Have you ever wished that you had different talents or abilities when it comes to serving in the church? We have probably all felt that way every once in a while. It is hard not to view some ministries as more important, more fulfilling, or more spiritual than others. For instance, you may serve by washing dishes after a church luncheon, but all the while, you wish you could be leading the ladies’ Bible study instead. Although you are gifted in the areas of cooking and cleaning, sometimes it just feels so mundane. God, why couldn’t You have made me good at singing? You pray as you scrub pots and pans. Or why didn’t You give me the talent of planning and organizing big church events? Those spiritual gifts seem much more useful and exciting! Even if we are skilled in a specific ministry, we can get tired of serving in that way day in and day out. We may even become discontent with the skills God has given us. Thankfully, 1 Corinthians 12-13 provides us with some very encouraging lessons about spiritual gifts!
A Gift From The Holy Spirit
The first thing to remember when you are tempted to despise your ministry calling is that your specific abilities are gifts from the Holy Spirit Himself! What is more, His gifts are never random. “There are different kinds of gifts, but the same Spirit distributes them… Now to each one the manifestation of the Spirit is given for the common good…” All gifts and ministries “are the work of one and the same Spirit, and He distributes them to each one, just as He determines” (1 Corinthians 12:4, 7, 11). God knows you through and through: your personality, desires, struggles, and potential. He knows how you will be most effective and potent in His church. The same one who gave pastors and teachers their gifts also gave you your gift—and He doesn’t play favorites. Rather, He is working for the good of His people. When we look at it this way, our ministry calling becomes much more fulfilling! The God of the universe has chosen and commissioned you with a specific and important mission. What a gift!
Every Part Needed
The second important truth to help you find contentment in your ministry is the fact that you are indispensable to God’s people. Paul uses the metaphor of a body to describe the church—and a healthy body needs all of its parts. No one part is more important than another, but all parts work together to help the body function correctly. “If the ear should say, ‘Because I am not an eye, I do not belong to the body,’ it would not for that reason stop being part of the body. If the whole body were an eye, where would the sense of hearing be?” (1 Corinthians 12:16-17). You may be longing for someone else’s gift, but without you, the body of Christ would be greatly weakened. Imagine a war veteran coming home without an arm, or with a patch over his eye, or with a maimed leg. We think of this as tragic—yet, that is what the church would be without its “insignificant” ministers! “The eye cannot say to the hand, ‘I don’t need you!’ And the head cannot say to the feet, ‘I don’t need you!’ On the contrary, those parts of the body that seem to be weaker are indispensable” (1 Corinthians 12:21-22). God gave you your spiritual gifts for a reason; you are needed!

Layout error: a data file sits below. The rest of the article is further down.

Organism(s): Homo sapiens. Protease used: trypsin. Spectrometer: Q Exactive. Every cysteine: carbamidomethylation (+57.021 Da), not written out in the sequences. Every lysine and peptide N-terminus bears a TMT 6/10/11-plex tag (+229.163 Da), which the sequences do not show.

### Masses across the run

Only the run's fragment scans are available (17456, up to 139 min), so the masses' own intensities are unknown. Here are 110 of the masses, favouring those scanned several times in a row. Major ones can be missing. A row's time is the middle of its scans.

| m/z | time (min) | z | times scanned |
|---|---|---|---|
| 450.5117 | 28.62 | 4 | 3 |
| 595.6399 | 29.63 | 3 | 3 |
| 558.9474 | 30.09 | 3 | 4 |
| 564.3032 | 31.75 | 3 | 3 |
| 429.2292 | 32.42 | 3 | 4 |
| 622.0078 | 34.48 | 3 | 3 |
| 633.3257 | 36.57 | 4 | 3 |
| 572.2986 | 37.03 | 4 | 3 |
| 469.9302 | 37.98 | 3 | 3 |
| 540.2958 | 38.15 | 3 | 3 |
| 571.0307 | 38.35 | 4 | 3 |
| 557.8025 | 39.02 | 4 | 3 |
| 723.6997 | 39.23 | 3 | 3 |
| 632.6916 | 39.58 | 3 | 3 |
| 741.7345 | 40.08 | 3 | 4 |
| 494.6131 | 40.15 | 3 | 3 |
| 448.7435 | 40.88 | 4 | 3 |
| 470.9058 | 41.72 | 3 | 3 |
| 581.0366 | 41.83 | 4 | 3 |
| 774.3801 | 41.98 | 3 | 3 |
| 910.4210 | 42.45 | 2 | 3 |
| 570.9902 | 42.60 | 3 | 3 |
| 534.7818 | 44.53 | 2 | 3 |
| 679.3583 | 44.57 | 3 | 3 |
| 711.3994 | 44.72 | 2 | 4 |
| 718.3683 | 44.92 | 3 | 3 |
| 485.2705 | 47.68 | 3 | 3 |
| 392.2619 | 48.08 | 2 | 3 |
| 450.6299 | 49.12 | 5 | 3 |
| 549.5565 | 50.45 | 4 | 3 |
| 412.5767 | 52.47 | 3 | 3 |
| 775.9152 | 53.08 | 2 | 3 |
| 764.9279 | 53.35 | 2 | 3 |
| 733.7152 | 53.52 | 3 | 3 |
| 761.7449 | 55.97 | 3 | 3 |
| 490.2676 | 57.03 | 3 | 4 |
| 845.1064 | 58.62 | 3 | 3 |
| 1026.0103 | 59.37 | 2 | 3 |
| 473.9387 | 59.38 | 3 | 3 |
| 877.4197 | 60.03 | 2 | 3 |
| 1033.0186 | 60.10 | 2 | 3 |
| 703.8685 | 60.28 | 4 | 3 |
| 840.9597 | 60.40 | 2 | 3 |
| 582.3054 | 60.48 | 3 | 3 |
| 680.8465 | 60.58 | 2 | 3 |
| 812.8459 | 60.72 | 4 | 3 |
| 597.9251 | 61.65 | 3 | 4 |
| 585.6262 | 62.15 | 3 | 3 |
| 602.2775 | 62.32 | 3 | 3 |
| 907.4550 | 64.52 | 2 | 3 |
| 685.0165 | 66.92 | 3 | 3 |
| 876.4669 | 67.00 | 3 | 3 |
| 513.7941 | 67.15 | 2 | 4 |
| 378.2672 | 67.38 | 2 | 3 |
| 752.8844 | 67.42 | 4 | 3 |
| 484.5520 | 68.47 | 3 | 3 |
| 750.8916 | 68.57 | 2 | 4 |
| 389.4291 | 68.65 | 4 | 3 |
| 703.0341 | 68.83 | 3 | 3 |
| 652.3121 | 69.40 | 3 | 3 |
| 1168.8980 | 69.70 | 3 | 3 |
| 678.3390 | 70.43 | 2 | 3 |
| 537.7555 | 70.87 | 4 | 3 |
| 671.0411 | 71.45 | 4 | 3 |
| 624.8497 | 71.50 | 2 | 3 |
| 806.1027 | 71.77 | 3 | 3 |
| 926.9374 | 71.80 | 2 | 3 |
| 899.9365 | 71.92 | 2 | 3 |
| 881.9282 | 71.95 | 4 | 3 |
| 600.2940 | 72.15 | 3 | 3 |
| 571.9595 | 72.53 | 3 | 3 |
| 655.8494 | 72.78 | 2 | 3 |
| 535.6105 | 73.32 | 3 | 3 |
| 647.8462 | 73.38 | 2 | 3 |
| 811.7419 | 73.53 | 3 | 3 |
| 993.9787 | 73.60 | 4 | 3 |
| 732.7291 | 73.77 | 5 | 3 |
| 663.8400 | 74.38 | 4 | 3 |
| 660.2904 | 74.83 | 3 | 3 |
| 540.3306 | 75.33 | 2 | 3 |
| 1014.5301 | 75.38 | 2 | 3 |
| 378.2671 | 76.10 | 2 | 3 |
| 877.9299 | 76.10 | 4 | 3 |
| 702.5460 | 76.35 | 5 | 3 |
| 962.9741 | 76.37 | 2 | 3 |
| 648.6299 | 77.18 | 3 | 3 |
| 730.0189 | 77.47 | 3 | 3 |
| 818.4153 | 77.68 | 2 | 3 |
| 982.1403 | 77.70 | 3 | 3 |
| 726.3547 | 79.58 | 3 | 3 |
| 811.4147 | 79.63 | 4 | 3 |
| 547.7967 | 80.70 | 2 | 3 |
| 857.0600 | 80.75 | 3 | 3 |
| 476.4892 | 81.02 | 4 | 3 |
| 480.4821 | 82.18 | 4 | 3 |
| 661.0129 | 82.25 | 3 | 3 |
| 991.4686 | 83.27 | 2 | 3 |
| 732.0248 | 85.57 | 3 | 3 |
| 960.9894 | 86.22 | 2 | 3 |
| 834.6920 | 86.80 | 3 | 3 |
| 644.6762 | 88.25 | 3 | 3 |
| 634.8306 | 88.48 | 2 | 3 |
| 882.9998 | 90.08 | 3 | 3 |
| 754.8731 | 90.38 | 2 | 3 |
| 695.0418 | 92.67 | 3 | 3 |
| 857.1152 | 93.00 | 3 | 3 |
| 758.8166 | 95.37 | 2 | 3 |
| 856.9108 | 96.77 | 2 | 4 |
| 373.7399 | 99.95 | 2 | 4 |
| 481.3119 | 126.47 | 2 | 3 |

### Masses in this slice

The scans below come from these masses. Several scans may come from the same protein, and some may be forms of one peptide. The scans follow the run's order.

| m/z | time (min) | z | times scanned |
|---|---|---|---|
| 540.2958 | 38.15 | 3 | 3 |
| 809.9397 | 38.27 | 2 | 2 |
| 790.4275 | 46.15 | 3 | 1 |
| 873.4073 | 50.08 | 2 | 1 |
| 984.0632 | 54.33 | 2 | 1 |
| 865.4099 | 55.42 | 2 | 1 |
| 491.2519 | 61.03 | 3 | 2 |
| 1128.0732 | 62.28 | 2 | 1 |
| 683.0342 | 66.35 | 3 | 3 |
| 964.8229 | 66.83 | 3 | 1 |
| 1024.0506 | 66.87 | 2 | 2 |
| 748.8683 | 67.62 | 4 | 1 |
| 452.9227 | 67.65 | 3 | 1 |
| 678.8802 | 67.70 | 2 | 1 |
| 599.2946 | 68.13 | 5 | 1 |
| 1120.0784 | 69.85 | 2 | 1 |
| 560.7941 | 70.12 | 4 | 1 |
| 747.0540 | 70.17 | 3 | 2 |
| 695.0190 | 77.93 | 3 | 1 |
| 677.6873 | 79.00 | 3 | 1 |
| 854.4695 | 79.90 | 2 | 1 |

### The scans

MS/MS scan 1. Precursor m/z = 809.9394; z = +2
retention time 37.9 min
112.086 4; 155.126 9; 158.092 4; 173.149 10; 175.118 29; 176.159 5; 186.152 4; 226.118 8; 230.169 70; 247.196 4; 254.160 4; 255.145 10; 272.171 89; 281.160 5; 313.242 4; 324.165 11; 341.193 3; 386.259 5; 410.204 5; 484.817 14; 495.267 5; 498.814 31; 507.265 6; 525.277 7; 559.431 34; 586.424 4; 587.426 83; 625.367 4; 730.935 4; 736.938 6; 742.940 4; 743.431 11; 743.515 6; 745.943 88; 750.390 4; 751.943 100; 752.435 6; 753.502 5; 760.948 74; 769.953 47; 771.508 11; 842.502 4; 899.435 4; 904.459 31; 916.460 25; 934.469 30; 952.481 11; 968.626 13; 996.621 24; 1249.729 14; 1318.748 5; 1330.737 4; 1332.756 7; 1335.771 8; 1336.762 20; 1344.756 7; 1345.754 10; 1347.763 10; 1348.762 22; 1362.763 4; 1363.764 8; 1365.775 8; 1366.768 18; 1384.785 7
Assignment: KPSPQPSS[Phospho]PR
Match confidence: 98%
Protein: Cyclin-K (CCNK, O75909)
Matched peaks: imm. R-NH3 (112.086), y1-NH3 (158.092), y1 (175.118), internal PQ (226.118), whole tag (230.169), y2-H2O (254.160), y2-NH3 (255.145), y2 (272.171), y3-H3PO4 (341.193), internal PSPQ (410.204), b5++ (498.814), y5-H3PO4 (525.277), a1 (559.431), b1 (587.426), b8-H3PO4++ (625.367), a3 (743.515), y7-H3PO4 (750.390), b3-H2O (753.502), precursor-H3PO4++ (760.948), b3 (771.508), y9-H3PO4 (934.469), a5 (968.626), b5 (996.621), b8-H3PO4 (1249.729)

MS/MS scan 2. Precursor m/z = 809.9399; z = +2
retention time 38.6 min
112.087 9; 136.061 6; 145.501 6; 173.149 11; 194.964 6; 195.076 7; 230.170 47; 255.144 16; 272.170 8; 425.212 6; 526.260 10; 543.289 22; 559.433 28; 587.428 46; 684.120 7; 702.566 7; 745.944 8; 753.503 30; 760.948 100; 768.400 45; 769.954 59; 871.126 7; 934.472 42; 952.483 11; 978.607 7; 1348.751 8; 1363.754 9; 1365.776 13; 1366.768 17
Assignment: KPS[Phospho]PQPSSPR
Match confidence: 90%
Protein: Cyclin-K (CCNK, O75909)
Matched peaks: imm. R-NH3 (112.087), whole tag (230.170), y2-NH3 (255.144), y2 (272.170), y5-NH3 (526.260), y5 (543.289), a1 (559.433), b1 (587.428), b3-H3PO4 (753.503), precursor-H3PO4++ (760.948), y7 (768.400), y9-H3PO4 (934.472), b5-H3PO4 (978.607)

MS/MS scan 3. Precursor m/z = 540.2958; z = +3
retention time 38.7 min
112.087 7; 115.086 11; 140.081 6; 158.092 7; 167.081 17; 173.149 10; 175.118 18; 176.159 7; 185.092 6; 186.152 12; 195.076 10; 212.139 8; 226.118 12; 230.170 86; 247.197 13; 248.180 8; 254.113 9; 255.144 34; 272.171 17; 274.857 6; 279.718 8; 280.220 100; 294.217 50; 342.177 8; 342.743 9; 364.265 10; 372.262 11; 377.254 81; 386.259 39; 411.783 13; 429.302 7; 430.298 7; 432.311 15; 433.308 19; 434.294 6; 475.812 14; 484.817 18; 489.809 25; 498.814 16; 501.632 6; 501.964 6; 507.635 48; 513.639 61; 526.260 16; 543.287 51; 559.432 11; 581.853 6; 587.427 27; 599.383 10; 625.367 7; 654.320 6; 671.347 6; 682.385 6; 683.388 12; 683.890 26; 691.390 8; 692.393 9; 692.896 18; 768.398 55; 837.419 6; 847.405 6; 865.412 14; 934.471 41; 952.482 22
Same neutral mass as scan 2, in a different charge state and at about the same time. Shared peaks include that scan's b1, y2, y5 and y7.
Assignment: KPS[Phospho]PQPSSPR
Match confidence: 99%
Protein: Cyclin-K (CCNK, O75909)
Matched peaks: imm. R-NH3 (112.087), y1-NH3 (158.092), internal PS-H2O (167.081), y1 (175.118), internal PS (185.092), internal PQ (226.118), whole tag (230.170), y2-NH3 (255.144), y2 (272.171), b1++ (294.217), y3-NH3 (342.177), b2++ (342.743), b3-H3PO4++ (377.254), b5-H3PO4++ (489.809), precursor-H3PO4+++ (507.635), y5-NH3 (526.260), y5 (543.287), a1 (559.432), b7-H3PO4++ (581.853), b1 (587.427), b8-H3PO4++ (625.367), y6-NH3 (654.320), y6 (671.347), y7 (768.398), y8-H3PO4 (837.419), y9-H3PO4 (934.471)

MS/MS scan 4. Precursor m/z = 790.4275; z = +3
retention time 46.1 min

The Greatest Of These Is Love
Paul acknowledges that some spiritual gifts are more prominent than others, and he even encourages his readers to desire this kind of gift. However, there is something far more important to Paul (and to Jesus) than a public ministry. Paul calls it a “more excellent way” (1 Corinthians 12:31). What could this more excellent way be? Read the following passage carefully.
Love is patient, love is kind. It does not envy, it does not boast, it is not proud. It does not dishonor others, it is not self-seeking, it is not easily angered, it keeps no record of wrongs. Love does not delight in evil but rejoices with the truth. It always protects, always trusts, always hopes, always perseveres (1 Corinthians 13:4-7).
It does not matter what kind of ministry you are in. If your ministry cannot be described like this, you need a heart check. Paul even says that ministry without love is worth nothing (see 1 Corinthians 13:1-3). However, if your attitude does mirror these verses, the church is being unified and God is being glorified through you. Well done, good and faithful servant of God! When we labor in the love of the Holy Spirit rather than selfishly seeking a prominent position, we are living according to God’s priorities. This is what counts in ministry.
So what do you do if you don’t like your spiritual gift? You take a deep breath and take a moment to remember the good news that 1 Corinthians 12-13 brings. Speak the truth of the Bible to yourself: “(1) God gave me this talent as a gift, and He always gives good gifts. (2) My gift has a purpose; it is necessary in the church. (3) No one type of ministry is more or less important in the eyes of God. Rather, serving in love is what counts.” Our Savior Jesus Christ created His church to be one body with many parts. Yes, we all have different gifts and roles, but our love for Christ unifies us. “If one part suffers, every part suffers with it; if one part is honored, every part rejoices with it” (1 Corinthians 12:16). This is the way God has created us to function, and it is good. Take a moment to thank Him for the gift He has given you!